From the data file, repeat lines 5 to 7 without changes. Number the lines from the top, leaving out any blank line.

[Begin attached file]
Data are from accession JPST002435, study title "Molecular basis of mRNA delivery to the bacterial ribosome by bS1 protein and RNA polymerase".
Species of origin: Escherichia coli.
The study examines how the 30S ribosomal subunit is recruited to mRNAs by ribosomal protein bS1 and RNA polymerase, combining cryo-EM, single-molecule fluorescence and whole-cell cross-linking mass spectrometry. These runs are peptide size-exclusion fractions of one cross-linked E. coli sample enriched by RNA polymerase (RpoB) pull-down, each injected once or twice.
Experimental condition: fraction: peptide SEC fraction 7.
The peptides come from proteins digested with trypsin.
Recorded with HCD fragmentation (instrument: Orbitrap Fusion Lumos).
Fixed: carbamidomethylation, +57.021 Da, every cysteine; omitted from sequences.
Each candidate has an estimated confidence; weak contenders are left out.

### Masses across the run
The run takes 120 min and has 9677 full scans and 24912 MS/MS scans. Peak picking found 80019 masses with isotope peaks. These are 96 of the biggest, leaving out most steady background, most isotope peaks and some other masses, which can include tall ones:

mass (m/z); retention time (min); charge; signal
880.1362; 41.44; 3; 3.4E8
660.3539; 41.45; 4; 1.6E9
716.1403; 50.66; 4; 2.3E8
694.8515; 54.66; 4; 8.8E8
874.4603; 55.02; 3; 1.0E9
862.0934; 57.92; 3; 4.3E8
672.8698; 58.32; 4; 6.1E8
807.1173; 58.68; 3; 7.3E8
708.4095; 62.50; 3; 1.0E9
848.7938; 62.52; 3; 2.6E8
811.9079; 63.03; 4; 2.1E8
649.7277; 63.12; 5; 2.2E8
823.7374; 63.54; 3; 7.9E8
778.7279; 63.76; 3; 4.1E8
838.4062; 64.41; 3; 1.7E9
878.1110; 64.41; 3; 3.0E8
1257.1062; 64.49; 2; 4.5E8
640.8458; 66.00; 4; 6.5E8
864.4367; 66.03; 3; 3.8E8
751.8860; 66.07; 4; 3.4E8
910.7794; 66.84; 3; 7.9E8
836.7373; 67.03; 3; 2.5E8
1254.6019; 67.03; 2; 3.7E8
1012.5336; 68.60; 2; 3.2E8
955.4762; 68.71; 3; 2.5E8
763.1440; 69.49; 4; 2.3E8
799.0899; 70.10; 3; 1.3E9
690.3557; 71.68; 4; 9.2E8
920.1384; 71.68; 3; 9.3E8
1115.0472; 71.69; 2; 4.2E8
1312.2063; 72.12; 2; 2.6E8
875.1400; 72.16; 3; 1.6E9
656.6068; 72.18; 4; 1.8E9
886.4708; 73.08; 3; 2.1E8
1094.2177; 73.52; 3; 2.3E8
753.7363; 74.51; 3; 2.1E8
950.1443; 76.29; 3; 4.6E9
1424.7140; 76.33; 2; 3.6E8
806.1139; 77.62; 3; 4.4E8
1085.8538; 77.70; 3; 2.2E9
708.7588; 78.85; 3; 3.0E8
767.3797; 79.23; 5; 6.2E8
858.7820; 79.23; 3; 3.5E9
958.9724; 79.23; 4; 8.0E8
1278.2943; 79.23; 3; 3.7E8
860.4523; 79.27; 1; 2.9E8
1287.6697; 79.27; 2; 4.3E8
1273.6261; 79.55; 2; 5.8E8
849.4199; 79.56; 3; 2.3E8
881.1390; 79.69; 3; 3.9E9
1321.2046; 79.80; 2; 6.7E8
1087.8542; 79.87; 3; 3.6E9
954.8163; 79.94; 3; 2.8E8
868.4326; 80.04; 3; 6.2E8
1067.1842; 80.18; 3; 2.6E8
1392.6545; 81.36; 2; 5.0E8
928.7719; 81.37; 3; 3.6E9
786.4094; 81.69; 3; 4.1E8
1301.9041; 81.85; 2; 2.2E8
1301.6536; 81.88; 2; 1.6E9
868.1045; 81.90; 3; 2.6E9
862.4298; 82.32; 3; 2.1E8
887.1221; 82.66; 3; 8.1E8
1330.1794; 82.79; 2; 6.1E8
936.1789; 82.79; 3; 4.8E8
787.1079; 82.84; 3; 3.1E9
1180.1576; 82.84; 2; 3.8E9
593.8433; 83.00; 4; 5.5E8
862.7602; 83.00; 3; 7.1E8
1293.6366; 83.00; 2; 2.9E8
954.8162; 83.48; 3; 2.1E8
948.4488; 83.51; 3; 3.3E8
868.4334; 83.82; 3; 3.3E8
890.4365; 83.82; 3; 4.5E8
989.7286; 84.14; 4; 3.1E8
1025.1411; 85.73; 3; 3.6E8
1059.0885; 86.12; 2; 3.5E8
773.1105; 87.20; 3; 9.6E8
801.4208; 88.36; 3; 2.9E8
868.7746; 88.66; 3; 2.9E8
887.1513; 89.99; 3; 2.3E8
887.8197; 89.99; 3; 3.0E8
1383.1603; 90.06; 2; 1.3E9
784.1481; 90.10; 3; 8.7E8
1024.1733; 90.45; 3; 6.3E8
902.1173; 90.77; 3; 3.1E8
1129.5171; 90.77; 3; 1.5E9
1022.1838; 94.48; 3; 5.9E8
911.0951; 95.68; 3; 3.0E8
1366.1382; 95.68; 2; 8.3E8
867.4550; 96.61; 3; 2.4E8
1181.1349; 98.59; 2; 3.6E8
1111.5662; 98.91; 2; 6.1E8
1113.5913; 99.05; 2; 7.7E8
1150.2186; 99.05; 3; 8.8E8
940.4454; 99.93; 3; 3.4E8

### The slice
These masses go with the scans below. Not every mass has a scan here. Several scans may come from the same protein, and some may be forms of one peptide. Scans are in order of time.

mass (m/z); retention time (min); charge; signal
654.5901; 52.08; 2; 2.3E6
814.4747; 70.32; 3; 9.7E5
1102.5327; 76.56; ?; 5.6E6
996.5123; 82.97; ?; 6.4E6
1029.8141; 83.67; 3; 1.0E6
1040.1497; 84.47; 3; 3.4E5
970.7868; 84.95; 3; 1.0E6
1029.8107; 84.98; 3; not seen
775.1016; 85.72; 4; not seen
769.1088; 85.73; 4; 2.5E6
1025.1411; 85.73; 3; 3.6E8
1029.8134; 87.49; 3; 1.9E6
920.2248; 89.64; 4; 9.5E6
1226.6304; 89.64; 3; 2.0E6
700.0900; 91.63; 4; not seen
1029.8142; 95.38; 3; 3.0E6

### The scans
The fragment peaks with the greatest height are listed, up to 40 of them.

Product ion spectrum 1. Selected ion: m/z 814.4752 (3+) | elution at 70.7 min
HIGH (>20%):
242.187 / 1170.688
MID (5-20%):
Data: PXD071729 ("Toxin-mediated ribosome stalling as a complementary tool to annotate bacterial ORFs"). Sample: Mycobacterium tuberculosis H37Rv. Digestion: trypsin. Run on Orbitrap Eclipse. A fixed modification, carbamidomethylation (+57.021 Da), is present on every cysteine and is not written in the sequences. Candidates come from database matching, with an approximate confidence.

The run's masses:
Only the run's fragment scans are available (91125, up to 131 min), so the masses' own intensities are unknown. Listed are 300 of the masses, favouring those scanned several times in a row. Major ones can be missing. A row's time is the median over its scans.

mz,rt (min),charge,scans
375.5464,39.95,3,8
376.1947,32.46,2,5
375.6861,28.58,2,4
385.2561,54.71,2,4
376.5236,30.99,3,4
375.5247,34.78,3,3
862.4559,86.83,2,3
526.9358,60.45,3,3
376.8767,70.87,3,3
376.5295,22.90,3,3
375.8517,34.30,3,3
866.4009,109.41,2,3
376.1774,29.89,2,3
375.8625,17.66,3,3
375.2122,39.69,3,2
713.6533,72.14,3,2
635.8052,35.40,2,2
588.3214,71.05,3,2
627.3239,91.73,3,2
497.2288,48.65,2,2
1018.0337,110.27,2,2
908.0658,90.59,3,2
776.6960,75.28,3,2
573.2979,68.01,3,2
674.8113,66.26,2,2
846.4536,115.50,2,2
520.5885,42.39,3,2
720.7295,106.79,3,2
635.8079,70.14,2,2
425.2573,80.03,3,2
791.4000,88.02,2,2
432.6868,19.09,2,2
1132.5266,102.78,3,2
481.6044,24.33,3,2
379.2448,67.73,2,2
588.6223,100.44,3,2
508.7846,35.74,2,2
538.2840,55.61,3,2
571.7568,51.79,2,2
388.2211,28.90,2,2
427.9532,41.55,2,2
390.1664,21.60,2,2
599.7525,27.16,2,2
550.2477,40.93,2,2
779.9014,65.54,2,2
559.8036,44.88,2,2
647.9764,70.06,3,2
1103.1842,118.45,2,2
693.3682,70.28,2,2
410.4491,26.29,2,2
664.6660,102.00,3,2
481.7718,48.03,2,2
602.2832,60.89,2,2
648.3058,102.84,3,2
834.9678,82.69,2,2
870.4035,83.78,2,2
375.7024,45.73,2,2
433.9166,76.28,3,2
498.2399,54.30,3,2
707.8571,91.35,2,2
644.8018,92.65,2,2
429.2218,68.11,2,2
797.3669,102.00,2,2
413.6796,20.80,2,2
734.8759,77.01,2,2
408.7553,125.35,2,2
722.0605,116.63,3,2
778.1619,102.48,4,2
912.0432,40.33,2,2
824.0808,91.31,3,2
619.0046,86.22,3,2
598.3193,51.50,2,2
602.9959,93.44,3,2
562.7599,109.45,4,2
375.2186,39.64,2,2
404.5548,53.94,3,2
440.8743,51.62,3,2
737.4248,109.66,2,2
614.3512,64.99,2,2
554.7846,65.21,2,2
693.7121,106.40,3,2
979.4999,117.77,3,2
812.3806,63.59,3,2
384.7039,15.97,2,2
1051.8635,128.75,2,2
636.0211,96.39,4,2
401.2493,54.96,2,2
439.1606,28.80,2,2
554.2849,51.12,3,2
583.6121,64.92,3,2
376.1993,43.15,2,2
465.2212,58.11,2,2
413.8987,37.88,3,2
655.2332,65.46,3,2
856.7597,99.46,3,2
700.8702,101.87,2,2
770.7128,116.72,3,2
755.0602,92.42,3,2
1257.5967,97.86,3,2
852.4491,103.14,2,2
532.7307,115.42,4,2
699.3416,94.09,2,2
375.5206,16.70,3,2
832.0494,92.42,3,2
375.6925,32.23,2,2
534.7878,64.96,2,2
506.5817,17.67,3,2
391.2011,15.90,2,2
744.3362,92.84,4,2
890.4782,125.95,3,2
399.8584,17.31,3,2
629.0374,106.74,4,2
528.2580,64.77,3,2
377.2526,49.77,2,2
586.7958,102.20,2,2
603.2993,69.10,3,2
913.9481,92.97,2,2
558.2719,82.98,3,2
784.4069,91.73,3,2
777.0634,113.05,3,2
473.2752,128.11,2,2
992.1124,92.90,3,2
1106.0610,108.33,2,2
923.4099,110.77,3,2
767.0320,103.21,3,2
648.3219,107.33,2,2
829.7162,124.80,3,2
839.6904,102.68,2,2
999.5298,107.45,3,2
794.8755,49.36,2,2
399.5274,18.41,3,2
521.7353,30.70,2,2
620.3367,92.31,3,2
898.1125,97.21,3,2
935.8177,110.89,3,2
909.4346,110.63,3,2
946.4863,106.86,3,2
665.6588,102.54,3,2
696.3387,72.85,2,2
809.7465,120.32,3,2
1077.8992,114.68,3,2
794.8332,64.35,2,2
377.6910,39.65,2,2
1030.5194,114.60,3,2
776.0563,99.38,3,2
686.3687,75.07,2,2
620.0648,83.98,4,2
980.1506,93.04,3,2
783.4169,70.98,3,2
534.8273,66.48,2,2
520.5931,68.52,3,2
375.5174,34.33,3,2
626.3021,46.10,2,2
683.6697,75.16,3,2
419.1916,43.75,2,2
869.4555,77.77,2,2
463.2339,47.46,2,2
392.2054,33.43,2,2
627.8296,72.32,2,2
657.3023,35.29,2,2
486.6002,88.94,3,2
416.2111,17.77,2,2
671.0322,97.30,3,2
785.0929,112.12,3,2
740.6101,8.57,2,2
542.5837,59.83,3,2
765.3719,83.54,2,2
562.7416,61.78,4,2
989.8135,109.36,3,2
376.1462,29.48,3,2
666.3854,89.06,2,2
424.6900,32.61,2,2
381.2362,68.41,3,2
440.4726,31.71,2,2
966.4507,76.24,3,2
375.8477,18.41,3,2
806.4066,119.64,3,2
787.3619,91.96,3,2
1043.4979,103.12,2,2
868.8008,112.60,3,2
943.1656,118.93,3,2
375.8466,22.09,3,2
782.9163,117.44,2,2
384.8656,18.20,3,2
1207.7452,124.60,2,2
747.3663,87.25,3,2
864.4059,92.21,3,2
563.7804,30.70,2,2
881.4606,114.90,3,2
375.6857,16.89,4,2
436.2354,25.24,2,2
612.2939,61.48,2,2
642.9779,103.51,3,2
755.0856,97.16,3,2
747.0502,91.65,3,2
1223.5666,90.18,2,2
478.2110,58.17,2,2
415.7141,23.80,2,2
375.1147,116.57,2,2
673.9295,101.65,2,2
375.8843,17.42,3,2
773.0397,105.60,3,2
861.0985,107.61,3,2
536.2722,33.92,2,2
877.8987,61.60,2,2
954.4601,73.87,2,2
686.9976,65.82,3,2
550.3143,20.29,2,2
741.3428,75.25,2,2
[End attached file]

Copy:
The peptides come from proteins digested with trypsin.
Recorded with HCD fragmentation (instrument: Orbitrap Fusion Lumos).
Fixed: carbamidomethylation, +57.021 Da, every cysteine; omitted from sequences.